Today, the Lord is calling you to the Valley of Shechem.
Until recently, I hadn’t spent much time studying the rich biblical history of the Valley of Shechem, the place where Abraham first built an altar to the Lord on his migration out of an idolatrous land. I had never done an intense analysis of this valley between mounts Ebal and Gerizim, where Jacob built his well and Jesus would later tell a woman there everything she ever did (John 4).
No, I didn’t know too much about this significant valley. But it only took three words from the Lord to pique my curiosity. He said to me, “Valley of Shechem.” Those three words set me off on a prophetic investigation for what the Lord is saying to the church in this hour. I studied the geographical and historical significance of Shechem, but it is the spiritual significance on which the Lord shined a bright light.
Don’t look back: Three words that together make up what I believe is a timely prophetic utterance for the body of Christ in this hour. Let me write them again: Don’t look back.
Many are carrying hurts and wounds from the past. We don’t shake them off and come up higher because we keep looking back to the people and circumstances that crushed our hearts. Instead of allowing the Holy Spirit to use the injustice to propel us to places of greater authority in the kingdom like Joseph did, we rehearse our past in our own minds like a scratched CD.
A Canadian couple’s decision to raise a “genderless” child has perplexed me.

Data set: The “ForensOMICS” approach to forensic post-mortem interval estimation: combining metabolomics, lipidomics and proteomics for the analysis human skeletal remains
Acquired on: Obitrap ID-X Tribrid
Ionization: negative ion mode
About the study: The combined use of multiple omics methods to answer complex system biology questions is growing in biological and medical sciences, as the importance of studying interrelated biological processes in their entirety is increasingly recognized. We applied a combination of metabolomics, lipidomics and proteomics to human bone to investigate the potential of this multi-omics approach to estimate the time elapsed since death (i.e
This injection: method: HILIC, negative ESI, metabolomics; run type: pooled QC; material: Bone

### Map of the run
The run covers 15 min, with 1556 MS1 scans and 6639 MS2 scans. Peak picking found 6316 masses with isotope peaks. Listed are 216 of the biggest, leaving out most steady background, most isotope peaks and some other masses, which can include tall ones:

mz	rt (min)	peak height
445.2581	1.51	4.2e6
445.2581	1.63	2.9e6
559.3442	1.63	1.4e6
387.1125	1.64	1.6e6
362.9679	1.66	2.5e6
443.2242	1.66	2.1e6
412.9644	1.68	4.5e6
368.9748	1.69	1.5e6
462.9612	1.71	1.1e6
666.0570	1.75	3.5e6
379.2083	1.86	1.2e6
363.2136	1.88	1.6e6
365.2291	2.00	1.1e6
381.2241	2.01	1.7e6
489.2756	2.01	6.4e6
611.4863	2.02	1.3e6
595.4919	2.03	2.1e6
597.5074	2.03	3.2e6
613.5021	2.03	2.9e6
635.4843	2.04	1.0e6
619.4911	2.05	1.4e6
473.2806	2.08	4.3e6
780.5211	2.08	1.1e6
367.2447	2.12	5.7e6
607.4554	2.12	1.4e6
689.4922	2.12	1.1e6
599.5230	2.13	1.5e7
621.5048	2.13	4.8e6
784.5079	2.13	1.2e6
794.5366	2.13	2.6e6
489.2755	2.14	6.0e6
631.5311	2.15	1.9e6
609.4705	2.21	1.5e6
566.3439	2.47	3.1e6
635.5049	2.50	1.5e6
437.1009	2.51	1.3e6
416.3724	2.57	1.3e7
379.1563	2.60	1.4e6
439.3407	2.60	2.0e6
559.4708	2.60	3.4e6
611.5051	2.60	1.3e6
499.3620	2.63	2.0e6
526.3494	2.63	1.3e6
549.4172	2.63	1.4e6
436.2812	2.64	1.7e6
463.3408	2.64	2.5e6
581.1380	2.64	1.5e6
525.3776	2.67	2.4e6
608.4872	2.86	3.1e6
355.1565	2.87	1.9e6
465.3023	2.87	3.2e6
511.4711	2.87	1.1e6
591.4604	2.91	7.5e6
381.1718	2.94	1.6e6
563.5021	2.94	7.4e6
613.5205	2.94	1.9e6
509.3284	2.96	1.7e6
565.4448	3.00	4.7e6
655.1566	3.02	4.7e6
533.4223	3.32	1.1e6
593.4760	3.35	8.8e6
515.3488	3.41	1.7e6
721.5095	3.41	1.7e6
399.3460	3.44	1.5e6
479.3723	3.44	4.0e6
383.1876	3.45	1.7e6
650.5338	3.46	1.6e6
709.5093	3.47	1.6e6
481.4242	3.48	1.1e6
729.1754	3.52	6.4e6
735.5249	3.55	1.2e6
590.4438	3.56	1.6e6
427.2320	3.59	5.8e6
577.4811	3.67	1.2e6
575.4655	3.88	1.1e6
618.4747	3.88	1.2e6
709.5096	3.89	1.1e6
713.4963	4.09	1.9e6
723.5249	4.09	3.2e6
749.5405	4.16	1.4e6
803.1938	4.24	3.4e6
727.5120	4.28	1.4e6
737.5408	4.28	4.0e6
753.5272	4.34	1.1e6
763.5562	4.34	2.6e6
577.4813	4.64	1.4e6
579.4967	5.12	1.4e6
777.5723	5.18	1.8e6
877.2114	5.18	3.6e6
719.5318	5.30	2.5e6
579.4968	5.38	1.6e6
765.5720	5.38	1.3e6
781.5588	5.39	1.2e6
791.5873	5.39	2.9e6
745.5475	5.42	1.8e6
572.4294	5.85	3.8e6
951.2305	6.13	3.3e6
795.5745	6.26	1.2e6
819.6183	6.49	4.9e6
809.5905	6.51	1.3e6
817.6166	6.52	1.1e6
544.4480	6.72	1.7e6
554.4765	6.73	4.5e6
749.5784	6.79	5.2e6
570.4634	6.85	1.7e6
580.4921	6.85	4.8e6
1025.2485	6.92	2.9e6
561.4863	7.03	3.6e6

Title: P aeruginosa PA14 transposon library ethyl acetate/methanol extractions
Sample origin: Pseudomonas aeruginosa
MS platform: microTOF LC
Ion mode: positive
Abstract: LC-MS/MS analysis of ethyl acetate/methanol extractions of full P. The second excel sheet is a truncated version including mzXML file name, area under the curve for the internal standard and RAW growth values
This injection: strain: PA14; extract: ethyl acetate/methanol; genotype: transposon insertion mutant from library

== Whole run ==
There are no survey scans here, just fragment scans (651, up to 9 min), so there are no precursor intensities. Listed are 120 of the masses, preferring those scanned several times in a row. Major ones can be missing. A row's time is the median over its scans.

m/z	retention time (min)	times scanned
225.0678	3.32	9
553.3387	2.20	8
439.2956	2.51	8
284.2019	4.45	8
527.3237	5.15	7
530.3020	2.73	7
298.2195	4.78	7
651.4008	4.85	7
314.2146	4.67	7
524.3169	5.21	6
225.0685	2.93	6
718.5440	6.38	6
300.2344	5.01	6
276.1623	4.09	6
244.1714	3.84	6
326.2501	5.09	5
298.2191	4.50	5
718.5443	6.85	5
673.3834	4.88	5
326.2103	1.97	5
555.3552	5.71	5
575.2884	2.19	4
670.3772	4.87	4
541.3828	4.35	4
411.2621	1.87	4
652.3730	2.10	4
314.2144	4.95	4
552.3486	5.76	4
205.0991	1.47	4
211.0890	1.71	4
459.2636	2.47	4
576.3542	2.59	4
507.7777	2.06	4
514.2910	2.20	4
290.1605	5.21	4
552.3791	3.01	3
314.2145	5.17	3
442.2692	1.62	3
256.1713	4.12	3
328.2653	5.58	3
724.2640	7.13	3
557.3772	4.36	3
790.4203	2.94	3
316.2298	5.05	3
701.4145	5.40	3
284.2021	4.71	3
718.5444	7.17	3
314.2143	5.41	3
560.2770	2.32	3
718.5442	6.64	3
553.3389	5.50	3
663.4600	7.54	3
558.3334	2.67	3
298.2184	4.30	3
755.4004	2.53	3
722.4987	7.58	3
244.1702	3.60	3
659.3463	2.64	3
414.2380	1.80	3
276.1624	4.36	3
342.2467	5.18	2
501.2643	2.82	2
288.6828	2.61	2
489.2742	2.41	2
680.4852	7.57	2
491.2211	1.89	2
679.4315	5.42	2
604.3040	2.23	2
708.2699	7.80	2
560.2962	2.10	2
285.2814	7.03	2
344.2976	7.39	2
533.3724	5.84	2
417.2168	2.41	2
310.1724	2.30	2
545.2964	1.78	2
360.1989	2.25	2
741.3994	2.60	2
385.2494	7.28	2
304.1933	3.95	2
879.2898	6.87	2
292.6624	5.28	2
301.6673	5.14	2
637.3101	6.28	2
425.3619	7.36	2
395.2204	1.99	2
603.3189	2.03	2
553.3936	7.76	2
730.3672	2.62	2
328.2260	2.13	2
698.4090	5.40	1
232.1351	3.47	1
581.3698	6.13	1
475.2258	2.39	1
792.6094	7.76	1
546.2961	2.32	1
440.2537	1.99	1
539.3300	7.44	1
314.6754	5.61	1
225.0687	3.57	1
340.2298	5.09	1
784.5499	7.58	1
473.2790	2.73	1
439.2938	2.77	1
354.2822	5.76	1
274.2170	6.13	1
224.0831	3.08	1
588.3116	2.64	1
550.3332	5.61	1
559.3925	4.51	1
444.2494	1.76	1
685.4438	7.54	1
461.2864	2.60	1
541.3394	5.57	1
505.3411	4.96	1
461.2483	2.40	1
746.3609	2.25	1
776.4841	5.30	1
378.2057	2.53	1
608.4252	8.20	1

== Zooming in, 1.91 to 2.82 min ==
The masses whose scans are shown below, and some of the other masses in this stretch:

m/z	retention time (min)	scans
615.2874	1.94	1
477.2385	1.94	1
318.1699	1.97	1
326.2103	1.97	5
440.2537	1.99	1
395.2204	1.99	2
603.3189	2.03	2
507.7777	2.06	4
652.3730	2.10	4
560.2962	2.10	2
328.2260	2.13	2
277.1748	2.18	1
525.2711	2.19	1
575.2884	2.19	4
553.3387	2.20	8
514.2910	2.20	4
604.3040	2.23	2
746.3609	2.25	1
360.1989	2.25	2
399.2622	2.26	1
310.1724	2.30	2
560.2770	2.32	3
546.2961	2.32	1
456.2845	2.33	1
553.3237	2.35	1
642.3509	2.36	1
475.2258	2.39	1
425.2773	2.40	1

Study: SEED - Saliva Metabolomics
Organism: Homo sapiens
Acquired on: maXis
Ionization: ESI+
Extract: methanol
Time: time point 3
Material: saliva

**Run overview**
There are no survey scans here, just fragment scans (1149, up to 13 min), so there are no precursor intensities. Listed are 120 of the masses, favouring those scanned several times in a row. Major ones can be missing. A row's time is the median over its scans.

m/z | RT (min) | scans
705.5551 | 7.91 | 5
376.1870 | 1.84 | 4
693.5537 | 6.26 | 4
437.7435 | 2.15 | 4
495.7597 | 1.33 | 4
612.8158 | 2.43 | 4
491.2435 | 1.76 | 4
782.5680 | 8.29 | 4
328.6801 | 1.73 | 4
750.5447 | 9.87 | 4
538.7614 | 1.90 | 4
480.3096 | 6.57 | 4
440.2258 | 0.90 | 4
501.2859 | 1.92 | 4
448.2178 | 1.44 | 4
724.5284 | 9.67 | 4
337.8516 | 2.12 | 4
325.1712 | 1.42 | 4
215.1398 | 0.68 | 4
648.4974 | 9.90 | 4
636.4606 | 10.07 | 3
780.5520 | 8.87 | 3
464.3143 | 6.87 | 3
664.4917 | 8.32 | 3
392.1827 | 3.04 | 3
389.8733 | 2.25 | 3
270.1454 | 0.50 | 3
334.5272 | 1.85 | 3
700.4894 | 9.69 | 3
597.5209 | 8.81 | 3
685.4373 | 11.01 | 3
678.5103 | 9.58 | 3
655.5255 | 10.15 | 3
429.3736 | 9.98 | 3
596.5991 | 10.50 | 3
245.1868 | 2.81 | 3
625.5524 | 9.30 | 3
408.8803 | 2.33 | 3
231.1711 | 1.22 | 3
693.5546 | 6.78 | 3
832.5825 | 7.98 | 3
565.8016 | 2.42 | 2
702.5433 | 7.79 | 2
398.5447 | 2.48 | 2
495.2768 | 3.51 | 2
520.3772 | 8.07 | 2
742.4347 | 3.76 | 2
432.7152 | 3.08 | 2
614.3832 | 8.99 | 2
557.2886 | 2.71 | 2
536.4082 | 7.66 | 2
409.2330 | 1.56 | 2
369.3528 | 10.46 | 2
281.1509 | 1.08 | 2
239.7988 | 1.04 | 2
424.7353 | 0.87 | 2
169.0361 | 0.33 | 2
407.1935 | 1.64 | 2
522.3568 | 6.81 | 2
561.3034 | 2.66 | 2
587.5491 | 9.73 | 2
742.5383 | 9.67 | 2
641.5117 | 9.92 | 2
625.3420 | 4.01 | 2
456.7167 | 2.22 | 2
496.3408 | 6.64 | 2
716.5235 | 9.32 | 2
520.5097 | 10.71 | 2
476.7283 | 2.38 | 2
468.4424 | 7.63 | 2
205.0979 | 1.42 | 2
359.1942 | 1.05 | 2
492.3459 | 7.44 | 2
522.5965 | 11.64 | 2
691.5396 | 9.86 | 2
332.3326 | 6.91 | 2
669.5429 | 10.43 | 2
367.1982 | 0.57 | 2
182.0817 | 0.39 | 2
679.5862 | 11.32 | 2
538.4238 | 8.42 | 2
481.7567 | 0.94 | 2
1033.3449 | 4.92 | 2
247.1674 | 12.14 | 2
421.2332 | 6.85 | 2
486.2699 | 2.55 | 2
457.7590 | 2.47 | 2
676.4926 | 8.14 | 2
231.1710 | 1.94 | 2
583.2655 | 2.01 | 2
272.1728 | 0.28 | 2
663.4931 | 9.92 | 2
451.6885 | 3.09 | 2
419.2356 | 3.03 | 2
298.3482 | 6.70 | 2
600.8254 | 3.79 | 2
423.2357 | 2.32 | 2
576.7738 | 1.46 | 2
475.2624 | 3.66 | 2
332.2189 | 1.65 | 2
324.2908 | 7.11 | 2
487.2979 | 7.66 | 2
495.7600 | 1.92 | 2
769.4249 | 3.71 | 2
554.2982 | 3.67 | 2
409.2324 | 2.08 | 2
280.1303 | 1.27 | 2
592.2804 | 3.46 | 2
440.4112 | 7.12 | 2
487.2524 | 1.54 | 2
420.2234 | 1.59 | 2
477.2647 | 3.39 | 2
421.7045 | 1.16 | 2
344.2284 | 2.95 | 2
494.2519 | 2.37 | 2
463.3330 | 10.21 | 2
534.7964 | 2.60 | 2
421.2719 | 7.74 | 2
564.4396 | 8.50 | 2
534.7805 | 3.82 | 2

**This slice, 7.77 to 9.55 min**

I was scratching my head last week after hearing about the couple from Toronto, Canada, who announced they were going to raise a “genderless” child. Kathy Witterick and David Stocker, parents of two boys named Jazz and Kio, had a third child named Storm on New Year’s Day. Witterick announced to her family last month that she intends to keep the child’s gender a secret and let him/her figure it out on his own.
So far mom and dad have not granted interviews, but the mother said in a letter to the Edmonton Journal, published May 30, that letting Storm determine his/her gender was “a tribute to freedom and choice in place of limitation.”
Last week, news stories about Randy White and Eddie Long had special meaning to me because there is a Matthew 18 story, which I have not revealed until now, where it says to go to your brother privately.
Bishop Eddie Long announced last week that he settled with four young men who accused him of having homosexual relations. Long had said he was innocent and would fight the allegations, but he settled for an undisclosed amount so "his ministry could go on." You can read more here.
The other news item was former Pastor Randy White who was picked up on driving under the influence in Tampa, Fla. You can read a secular report with the sad details. Suffice it to say, at one time, Randy was one of the brightest young pastors whose vision to reach Tampa with innovative ministries brought him a lot of accolades from civic and religious leaders. We once featured him and his ex-wife, Paula, on the cover of Ministry Today. It's so sad because, for reasons we'll never know, White let all that influence and potential go down the drain.
What wasn’t known until now is that in the late 1990s, I called Randy and asked to meet with him privately to share a concern. We both drove to the small Disney town of Celebration, Fla., about halfway between where we each lived. Over lunch I told him I was concerned that his success seemed to be promoting pride and he should be careful lest he fall. He thanked me for caring enough to come to him. He responded humbly and said he'd take the warning. I felt I had done what God wanted me to do and forgot about it.